NBDF Supports WFH Statement on ISTH Hemophilia Treatment Guidelines

The NBDF concurs with WFH’s assessment that the proposed guidelines 
risk setting hemophilia treatment back 30 years. 

The National Bleeding Disorders Foundation (NBDF) echoes the concerns raised by the World Federation of Hemophilia (WFH) regarding the proposed International Society on Thrombosis and Haemostasis (ISTH) guidelines on the treatment for people with hemophilia. The NBDF shares WFH’s apprehensions regarding the potential adverse impact of these guidelines on individual access to essential treatments for all individuals with hemophilia. 

According to Michael Recht, MD, PhD, MBA, NBDF’s Chief Medical and Scientific Officer, “If published, these guidelines will have far-reaching implications, potentially limiting access, more effective treatments for individuals all over the world impacted by hemophilia. Furthermore, these recommendations contradict the previously stated goals of NBDF and many other professional medical societies and organizations advocating for those with hemophilia, including preventing all bleeding episodes, improving physical and emotional outcomes, and economic productivity for all.”

First issued in draft form in October 2023, the proposed guidelines consist of 13 recommendations concerning the treatment of individuals with hemophilia A or B. Despite receiving over 400 comments from the community, the ISTH indicated the wording of each recommendation would remain unchanged. The final guidelines are expected to be published in May 2024. 

We at the NBDF concur with WFH’s assessment that the proposed guidelines risk setting hemophilia treatment back decades. With most recommendations being deemed “conditional” due to “very low to low certainty evidence,” significant concerns arise regarding the effectiveness and safety of the proposed therapeutic recommendations. 

Of particular concern is the conclusion that various treatment options, including plasma-derived clotting factor concentrates (CFCs), recombinant CFCs, recombinant extended half-life factors (EHLs), and emicizumab, are presented as equivalent in safety and effectiveness for prophylaxis against bleeding. This overlooks scientific evidence highlighting the superiority of newer products in terms of bleeding protection and other outcomes important to those impacted by hemophilia.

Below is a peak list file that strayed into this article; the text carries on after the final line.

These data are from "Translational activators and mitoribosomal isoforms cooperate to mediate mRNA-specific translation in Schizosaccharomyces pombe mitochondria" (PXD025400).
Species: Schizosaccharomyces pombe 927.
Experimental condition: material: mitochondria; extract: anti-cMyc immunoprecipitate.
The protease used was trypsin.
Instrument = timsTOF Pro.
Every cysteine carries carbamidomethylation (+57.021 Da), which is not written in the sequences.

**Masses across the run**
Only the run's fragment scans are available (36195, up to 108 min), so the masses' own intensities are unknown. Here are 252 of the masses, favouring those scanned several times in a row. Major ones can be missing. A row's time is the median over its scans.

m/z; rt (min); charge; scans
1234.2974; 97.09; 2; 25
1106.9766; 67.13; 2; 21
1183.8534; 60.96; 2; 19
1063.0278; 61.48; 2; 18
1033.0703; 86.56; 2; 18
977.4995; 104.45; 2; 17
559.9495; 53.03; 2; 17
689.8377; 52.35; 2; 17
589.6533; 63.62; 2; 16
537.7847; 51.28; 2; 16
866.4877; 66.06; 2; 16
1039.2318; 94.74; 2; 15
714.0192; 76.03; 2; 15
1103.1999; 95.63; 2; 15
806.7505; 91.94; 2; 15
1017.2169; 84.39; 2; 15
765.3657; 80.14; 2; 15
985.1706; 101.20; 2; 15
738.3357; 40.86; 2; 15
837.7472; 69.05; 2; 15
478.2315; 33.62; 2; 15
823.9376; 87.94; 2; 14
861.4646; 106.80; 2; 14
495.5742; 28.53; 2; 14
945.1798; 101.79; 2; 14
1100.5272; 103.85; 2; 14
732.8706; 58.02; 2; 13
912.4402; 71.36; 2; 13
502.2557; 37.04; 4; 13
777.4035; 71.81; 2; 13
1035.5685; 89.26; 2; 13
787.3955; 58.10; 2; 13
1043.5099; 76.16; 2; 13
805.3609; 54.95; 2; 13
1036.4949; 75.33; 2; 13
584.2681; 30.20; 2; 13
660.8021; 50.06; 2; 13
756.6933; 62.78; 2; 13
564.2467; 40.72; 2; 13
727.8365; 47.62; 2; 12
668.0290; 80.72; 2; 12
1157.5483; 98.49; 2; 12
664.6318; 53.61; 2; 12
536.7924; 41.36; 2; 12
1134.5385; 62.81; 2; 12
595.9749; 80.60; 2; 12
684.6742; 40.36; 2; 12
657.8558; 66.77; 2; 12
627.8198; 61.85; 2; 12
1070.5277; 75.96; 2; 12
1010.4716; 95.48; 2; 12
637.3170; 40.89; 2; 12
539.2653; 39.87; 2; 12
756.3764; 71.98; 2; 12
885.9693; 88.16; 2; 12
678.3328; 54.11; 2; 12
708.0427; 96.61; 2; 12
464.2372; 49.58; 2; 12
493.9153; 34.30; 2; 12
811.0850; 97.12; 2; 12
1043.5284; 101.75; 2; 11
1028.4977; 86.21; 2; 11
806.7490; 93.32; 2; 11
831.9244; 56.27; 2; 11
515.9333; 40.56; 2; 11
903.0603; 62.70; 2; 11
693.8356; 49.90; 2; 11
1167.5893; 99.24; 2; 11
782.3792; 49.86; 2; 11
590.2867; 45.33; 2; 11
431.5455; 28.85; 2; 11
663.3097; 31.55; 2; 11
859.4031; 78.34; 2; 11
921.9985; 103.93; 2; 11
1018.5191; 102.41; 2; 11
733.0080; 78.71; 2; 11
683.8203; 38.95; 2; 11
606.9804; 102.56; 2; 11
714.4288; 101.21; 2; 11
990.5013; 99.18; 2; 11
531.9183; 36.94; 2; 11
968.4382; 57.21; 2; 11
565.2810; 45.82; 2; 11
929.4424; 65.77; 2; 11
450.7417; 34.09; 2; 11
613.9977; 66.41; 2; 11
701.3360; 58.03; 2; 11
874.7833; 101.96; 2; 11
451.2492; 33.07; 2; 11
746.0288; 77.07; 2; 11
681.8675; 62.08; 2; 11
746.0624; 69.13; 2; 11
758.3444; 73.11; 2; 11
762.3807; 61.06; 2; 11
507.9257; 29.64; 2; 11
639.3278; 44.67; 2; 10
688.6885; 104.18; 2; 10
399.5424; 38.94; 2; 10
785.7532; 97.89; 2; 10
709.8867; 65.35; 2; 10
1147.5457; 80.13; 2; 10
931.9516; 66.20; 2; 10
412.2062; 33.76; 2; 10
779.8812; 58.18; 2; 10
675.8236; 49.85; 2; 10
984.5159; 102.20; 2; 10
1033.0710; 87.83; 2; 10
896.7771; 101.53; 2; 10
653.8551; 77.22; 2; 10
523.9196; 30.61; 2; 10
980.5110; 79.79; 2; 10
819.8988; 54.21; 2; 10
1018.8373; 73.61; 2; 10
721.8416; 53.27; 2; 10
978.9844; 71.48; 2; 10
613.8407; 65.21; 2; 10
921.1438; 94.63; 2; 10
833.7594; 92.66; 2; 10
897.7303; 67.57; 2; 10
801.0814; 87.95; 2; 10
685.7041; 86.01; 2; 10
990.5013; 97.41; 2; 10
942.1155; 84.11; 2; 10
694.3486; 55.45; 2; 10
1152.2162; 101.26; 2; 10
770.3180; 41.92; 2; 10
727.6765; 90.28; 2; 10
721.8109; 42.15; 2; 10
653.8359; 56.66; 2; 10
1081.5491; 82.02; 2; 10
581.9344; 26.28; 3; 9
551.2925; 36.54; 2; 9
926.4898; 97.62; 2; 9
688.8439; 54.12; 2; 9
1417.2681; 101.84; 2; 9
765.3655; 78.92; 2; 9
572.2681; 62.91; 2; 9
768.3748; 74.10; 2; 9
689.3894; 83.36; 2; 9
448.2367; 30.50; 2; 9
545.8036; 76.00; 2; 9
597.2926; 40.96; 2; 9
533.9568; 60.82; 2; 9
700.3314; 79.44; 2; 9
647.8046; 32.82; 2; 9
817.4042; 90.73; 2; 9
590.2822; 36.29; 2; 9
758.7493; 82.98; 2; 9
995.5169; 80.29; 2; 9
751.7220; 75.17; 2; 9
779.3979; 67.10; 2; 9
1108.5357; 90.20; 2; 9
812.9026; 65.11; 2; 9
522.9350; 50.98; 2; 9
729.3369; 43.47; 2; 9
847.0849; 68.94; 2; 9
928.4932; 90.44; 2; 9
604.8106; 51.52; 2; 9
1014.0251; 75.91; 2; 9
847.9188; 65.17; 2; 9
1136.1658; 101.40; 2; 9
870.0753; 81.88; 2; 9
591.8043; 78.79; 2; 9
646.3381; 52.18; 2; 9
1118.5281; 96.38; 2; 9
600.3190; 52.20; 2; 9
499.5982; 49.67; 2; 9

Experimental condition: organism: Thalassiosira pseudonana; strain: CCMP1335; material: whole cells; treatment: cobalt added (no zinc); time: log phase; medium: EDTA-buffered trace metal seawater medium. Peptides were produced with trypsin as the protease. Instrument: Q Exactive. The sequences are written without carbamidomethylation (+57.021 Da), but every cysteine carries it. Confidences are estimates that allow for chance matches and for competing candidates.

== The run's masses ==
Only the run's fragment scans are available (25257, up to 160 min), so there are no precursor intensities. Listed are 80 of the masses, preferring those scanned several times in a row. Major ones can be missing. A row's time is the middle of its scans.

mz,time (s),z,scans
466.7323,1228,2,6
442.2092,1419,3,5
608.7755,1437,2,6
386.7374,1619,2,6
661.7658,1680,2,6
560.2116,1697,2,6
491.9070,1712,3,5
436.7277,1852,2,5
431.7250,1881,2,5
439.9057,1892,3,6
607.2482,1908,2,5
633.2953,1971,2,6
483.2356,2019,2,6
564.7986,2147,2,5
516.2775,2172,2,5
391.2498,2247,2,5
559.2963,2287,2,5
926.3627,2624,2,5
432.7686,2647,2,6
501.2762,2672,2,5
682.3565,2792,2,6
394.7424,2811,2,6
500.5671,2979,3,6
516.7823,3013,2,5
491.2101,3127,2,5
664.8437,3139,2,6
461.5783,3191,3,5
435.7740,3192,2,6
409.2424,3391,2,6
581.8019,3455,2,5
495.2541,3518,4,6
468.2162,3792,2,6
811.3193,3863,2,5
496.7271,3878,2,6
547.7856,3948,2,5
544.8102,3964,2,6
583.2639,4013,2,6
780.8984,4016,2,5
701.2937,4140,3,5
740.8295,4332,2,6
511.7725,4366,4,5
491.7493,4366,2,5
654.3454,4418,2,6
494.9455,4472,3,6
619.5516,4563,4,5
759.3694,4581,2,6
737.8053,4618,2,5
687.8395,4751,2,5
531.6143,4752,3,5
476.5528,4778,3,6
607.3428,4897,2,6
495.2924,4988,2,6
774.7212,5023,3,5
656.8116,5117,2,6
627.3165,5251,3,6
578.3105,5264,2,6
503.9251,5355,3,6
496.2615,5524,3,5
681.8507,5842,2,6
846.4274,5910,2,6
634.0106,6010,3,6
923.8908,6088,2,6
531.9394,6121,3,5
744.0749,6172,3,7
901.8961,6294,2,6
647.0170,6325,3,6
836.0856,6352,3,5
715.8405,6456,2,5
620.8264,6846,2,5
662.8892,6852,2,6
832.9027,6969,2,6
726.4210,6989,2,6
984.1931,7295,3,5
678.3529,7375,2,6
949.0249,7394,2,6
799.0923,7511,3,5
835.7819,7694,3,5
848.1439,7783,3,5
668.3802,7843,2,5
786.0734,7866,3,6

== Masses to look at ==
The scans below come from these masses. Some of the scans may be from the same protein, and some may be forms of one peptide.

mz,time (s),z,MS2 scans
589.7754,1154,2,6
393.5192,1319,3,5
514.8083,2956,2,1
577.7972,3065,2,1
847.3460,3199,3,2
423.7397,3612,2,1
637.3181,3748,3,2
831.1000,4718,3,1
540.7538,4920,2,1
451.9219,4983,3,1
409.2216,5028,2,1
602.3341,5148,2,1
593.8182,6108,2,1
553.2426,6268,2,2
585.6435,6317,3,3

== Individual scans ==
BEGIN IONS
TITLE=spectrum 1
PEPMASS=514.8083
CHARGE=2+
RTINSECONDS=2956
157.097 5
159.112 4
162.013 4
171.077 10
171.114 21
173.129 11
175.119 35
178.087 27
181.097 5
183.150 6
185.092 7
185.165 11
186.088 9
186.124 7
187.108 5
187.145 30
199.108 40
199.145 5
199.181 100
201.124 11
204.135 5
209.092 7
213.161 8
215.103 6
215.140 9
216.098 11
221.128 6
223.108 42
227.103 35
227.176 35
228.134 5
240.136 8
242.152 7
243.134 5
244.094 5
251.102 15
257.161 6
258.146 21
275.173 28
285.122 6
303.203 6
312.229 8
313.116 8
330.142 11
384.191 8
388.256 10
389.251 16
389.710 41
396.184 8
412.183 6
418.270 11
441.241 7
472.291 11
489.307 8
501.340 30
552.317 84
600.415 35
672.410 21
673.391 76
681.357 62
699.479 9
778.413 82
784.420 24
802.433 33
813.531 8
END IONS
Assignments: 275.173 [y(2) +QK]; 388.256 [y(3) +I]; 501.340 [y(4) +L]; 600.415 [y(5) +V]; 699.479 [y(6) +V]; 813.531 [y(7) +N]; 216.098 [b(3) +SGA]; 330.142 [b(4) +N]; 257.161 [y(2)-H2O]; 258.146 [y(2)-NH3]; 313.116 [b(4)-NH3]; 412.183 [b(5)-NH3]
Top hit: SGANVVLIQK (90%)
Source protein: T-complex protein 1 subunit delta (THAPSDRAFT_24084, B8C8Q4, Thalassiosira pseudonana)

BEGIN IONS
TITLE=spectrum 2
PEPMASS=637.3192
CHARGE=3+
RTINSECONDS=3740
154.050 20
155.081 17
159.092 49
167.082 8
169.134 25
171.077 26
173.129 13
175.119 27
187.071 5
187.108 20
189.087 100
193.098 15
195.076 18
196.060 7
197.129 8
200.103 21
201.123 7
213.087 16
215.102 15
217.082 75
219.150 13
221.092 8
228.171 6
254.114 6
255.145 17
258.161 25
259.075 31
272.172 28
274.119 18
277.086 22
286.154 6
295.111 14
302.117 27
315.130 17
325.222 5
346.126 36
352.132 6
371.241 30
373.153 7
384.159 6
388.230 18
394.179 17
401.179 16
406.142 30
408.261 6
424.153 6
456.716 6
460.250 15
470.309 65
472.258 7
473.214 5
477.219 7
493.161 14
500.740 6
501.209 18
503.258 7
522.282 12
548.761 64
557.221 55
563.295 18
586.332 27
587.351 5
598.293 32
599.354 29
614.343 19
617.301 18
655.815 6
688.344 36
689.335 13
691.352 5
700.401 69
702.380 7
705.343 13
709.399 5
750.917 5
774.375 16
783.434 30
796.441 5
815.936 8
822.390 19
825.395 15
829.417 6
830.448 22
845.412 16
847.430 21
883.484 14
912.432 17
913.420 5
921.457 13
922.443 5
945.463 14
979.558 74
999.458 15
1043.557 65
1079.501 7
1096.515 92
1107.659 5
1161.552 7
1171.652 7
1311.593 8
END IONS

The NBDF recognizes the efforts of international professional societies, advocacy organizations, and clinicians in challenging the proposed guidelines by standing in solidarity with our colleagues from across the globe to in recognizing the guidelines fail to consider crucial scientific and clinical evidence supporting product differentiation, which has been integral to recent evidence-based guidelines. 

If published, these guidelines could have far-reaching implications, potentially limiting access to newer, more effective treatments for individuals impacted by hemophilia. Furthermore, these recommendations contradict the goals of many professional medical societies for hemophilia treatment, including zero bleeds, improved physical and emotional outcomes, and economic productivity for people worldwide.

Recognizing the potential unintended consequences of the ISTH’s proposed guidelines, NBDF’s Medical and Scientific Advisory Council (MASAC) released MASAC recommendation #288, imploring ISTH to address the consequences of the guidelines as well as provide context and develop mitigation strategies to prevent harm to those impacted by hemophilia. 

According to Phil Gattone, NBDF’s President and CEO, “We stand in full support of WFH’s statement and urge ISTH to reconsider these guidelines to safeguard the well-being of the worldwide bleeding disorders community. At NBDF, we believe that only by working collaboratively and considering all perspectives can we truly ensure that all patients receive the care they deserve and need.”

The NBDF stands with WFH in calling upon the ISTH not to publish the guidelines in their current form. Instead, the NBDF urges the ISTH to collaborate with patient and physician associations to address concerns and ensure the guidelines align with the best interests of the individuals impacted by hemophilia and uphold health equity principles. 

Source: National Bleeding Disorders Foundation (May 2024)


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